President von der Leyen on developments in the Vaccines Strategy
In a press statement on 14 April, President of the European Commission, Ursula von der Leyen, announced an agreement with BioNTech-Pfizer to accelerate the delivery of 50 million vaccine doses to the second quarter of this year, starting this month: “We are in a race against time. The faster we reach our target of having 70% of adults in the European Union vaccinated, the better chances we have of containing the virus. And the good news is: Vaccination is picking up speed across Europe! Member states have received over 126 million doses of vaccines as of yesterday (13 April). And I am happy to say that today we have reached 100 million vaccinations in the EU. This is a milestone that we can be proud of. Of these 100 million vaccinations, more than a quarter are second doses – which means that we have now more than 27 million people fully vaccinated I am pleased to announce that we have reached an agreement with BioNTech-Pfizer to, once again, speed up the delivery of vaccines. 50 million additional doses of BioNTech-Pfizer vaccines will be delivered in quarter 2 of this year, starting in April. This will bring the total doses delivered by BioNTech-Pfizer to 250 million doses in the second quarter. These doses will be distributed pro-rata to the population, among all the member states. This will substantially help consolidate the roll-out of our vaccination campaigns.” As part of preparations for the medium term, the Commission is also entering into a negotiation with BioNTech-Pfizer for a third contract, to foresee the delivery of 1.8 billion doses of vaccine over the period of 2021 to 2023. This contract will entail that not only the production of the vaccines, but also all essential components, will be based in the EU. The President's full statement is available online in English, and French and shortly in German. You can watch it here.
Coronavirus response: Commission proposes to exempt vital goods and services distributed by the EU from VAT in times of crisis
The European Commission has proposed to exempt from Value Added Tax (VAT) goods and services made available by the European Commission, EU bodies and agencies to Member States and citizens during times of crisis. This responds to the experience gained during the course of the Coronavirus pandemic. Among other things, it has shown that the VAT charged on some transactions ends up being a cost factor in procurement operations that strains limited budgets. Therefore, today'sinitiative will maximise the efficiency of EU funds used in the public interest to respond to crises, such as natural disasters and public health emergencies. It will also strengthen EU-level disaster and crisis management bodies, such as those falling under the EU's Health Union and the EU Civil Protection Mechanism.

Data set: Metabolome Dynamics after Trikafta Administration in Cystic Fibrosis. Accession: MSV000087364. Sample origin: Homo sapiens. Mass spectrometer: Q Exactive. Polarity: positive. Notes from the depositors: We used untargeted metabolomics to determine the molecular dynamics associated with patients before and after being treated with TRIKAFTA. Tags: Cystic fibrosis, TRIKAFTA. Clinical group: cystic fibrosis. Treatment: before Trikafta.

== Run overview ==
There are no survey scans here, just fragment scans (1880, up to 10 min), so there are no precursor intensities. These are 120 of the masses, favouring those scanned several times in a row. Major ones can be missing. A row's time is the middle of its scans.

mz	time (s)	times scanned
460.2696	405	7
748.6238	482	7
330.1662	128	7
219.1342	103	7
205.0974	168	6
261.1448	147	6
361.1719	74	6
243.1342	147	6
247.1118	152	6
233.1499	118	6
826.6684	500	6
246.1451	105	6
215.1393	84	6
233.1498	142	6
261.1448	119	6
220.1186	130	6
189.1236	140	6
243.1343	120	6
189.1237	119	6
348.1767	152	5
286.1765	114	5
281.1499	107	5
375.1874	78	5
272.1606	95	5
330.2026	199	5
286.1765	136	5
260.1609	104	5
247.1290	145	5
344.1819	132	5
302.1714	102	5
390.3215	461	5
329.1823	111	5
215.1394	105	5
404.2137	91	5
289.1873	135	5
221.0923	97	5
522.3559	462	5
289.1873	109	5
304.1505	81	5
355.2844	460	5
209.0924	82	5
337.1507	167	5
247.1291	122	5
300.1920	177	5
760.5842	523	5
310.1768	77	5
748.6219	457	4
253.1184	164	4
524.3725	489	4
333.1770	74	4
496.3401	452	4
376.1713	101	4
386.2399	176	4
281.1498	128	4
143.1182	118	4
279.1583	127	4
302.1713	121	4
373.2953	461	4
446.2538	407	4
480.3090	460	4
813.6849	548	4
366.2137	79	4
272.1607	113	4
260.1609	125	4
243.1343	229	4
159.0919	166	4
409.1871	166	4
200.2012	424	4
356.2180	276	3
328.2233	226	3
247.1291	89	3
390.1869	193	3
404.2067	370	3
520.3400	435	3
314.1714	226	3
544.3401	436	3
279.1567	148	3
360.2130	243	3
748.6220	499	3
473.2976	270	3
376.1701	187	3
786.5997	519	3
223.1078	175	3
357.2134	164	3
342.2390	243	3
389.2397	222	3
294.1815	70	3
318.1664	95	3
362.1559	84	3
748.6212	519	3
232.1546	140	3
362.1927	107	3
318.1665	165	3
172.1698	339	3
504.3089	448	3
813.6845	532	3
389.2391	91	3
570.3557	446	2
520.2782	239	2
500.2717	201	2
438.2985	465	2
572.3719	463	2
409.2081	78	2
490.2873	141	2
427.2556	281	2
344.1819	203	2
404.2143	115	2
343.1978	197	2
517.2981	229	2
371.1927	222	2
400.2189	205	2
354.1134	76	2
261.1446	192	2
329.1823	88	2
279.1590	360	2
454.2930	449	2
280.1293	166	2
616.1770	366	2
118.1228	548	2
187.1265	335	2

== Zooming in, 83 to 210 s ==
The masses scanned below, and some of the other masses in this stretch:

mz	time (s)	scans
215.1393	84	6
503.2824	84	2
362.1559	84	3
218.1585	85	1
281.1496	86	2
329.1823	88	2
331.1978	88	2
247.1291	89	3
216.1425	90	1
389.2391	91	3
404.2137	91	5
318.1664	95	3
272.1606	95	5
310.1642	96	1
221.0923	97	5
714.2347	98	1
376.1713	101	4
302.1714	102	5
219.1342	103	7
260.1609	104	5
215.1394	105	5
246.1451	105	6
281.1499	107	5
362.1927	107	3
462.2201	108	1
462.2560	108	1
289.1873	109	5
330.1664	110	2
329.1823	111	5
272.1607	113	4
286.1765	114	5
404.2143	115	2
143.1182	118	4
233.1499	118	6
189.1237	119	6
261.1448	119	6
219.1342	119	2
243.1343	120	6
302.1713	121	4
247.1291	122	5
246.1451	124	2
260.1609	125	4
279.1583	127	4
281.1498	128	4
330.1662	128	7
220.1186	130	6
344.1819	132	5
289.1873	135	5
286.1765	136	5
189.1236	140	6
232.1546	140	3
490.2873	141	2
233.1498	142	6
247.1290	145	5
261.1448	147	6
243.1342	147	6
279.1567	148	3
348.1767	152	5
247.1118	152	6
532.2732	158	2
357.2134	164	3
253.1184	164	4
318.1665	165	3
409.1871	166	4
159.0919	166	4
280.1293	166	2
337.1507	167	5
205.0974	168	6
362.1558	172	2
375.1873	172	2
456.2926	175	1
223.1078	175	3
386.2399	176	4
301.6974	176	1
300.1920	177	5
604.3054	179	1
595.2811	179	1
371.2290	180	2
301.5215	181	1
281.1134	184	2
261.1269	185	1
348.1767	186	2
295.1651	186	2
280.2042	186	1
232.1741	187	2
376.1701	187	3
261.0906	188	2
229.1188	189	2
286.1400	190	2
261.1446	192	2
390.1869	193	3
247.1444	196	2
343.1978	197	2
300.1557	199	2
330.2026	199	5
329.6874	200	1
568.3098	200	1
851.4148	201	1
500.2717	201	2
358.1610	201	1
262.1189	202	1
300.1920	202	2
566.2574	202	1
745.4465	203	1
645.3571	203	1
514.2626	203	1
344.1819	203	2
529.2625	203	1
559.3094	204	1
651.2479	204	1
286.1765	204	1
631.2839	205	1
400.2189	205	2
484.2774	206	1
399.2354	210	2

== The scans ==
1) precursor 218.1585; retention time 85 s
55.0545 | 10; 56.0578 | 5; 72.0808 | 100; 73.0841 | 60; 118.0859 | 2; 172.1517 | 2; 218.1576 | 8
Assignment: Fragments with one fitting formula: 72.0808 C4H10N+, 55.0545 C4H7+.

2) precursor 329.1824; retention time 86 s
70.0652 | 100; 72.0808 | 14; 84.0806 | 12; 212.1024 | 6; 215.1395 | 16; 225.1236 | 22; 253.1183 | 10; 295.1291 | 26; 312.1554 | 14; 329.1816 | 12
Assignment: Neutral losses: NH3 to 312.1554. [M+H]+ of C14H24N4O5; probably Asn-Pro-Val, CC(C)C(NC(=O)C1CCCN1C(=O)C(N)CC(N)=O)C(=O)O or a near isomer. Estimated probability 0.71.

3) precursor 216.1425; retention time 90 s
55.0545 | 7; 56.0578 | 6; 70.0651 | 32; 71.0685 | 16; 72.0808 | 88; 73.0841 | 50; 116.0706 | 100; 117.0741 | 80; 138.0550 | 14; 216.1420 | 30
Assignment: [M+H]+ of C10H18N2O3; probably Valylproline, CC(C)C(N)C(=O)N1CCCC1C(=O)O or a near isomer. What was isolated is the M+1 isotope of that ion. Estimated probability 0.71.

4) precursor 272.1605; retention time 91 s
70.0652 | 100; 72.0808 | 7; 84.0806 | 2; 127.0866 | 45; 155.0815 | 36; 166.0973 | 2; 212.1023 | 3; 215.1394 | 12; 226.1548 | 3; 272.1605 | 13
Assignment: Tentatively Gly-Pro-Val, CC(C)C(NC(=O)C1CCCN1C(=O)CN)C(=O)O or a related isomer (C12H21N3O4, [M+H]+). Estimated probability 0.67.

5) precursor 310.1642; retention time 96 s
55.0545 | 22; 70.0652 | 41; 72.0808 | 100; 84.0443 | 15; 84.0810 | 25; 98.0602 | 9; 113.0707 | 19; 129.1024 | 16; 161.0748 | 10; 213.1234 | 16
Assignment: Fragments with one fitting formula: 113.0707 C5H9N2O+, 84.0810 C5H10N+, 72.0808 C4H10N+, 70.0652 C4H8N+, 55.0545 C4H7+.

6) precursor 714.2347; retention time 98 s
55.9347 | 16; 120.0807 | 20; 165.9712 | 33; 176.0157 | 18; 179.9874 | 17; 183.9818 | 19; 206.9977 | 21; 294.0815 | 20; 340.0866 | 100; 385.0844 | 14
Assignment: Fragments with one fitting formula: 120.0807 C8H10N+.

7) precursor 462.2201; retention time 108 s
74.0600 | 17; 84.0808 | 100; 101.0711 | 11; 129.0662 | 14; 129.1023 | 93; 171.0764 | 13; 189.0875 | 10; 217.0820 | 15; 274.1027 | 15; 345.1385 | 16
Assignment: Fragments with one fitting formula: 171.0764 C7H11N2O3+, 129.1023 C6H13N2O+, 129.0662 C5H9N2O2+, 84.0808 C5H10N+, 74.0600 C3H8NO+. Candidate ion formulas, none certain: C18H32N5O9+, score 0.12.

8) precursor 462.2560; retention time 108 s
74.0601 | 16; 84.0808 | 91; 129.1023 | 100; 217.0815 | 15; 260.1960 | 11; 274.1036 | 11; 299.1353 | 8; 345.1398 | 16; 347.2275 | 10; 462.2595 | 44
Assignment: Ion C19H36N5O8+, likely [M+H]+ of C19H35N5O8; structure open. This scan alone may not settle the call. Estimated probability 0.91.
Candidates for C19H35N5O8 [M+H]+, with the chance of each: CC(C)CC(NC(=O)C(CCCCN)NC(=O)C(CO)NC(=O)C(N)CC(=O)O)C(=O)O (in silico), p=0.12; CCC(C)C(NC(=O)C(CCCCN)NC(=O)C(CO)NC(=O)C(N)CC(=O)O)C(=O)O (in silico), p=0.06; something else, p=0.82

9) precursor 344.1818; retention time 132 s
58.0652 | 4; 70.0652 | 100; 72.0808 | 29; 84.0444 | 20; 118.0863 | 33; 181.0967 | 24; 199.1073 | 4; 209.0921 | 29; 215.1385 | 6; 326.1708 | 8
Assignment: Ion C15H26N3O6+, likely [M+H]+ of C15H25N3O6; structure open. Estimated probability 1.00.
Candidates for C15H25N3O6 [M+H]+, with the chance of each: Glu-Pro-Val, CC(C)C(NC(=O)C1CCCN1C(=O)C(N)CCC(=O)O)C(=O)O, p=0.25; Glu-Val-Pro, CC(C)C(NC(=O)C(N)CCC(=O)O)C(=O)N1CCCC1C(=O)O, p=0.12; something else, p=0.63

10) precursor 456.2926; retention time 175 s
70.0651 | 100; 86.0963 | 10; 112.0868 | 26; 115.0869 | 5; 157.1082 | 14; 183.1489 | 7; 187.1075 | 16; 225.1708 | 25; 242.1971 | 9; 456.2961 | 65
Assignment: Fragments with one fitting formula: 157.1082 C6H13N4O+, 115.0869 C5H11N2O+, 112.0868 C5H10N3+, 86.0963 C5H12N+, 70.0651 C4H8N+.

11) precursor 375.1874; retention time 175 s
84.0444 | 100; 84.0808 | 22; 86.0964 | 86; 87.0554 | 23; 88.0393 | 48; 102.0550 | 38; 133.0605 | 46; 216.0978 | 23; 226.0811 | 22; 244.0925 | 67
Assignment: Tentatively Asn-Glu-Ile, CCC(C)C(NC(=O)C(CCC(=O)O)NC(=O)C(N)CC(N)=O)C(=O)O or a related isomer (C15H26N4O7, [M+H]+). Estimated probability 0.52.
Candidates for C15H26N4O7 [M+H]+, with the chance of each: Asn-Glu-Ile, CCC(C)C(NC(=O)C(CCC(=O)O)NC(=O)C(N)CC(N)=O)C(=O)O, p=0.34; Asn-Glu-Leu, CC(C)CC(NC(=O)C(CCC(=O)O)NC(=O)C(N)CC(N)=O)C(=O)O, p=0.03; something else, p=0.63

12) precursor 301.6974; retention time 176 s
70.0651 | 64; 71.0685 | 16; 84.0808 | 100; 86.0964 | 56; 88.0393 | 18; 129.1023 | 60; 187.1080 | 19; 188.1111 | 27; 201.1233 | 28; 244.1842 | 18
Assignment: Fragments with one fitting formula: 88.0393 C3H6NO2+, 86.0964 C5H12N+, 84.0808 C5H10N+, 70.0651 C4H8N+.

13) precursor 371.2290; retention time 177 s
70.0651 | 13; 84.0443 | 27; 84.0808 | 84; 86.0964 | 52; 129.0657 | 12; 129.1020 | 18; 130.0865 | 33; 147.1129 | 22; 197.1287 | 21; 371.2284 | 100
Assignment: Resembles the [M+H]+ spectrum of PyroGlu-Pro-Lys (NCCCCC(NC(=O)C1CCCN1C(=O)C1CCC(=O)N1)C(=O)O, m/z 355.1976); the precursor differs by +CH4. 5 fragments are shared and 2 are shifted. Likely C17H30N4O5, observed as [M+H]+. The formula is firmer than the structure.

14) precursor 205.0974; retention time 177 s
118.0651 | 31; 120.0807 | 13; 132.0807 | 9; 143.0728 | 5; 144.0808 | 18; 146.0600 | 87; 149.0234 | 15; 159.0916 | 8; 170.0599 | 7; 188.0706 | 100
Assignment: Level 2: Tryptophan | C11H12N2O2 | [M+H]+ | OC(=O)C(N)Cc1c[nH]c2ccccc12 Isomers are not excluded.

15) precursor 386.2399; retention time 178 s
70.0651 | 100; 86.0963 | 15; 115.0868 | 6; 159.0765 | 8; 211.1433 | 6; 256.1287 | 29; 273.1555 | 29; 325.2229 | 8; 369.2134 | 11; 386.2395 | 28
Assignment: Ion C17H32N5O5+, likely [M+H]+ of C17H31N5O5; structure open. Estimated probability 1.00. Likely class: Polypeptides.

Once in place, the new measures will allow the Commission and other EU agencies and bodies to import and purchase goods and services VAT-free when those purchases are being distributed during an emergency response in the EU. The recipients might be Member States or third parties, such as national authorities or institutions (for example, a hospital, a national health or disaster response authority). Goods and services covered under the proposed exemption include, for instance:
- Diagnostic tests and testing materials, and laboratory equipment;
- personal protective equipment (PPE) like gloves, respirators, masks, gowns, disinfection products and equipment;
- tents, camp beds, clothing and food;
- search and rescue equipment, sandbags, life jackets and inflatable boats;
- antimicrobials and antibiotics, chemical threat antidotes, treatments for radiation injury, antitoxins, iodine tablets;
- blood products or antibodies;
- radiation measuring devices, and;
- development, production and procurement of necessary products, research and innovation activities, strategic stockpiling of products; pharmaceutical licences, quarantine facilities, clinical trials, disinfection of premises, etc.
Economy Commissioner Paolo Gentiloni said: “The COVID-19 pandemic has taught us that these kinds of crises are multifaceted and have a wide-ranging impact on our societies. A rapid and efficient response is essential, and we need to provide the best response now in order to prepare for the future. Today's proposal supports the EU's goal to react to crises and emergencies in the EU. It will also ensure that the financial impact of EU-level relief efforts to fight the pandemic and support the recovery is maximized.”
The legislative proposal, which will amend the VAT directive, will now be submitted to the European Parliament for its opinion, and to the Council for adoption.
Member States shall adopt and publish, by 30 April 2021 the laws regulations and administrative provisions necessary to comply with this Directive. They shall apply those measures from 1 January 2021.
The Coronavirus pandemic has thrown into sharp light the importance of coherent, decisive and centralised EU-level preparation and response in times of crisis. In the context of the Coronavirus pandemic, the von der Leyen Commission has already outlined plans to strengthen EU preparedness and management for cross-border health threats, and presented the building blocks of a stronger European Health Union. At the same time, the Commission has proposed to strengthen cooperation between EU Member States through the EU Civil Protection Mechanism with the aim of improving responses to future natural or man-made disasters. For instance, in the context of the new European Health Union, the Commission announced the creation of the Health Emergency Response Authority (HERA) to deploy rapidly the most advanced medical and other measures in the event of a health emergency, by covering the whole value chain from conception to distribution and use.
The EU has already taken action in the field of taxation and customs to support the fight against and the recovery from the coronavirus pandemic. In April 2020, the EU agreed to waive customs and VAT charges for imports of masks and other protective equipment needed to fight the pandemic. This waiver remains in place and plans are underway for its extension. In December 2020, EU member states agreed on new measures proposed by the Commission to allow a temporary VAT exemption for vaccines and testing kits being sold to hospitals, doctors and individuals, as well as closely related services. Under the amended Directive, member states can apply either reduced or zero rates to both vaccines and testing kits if they so choose.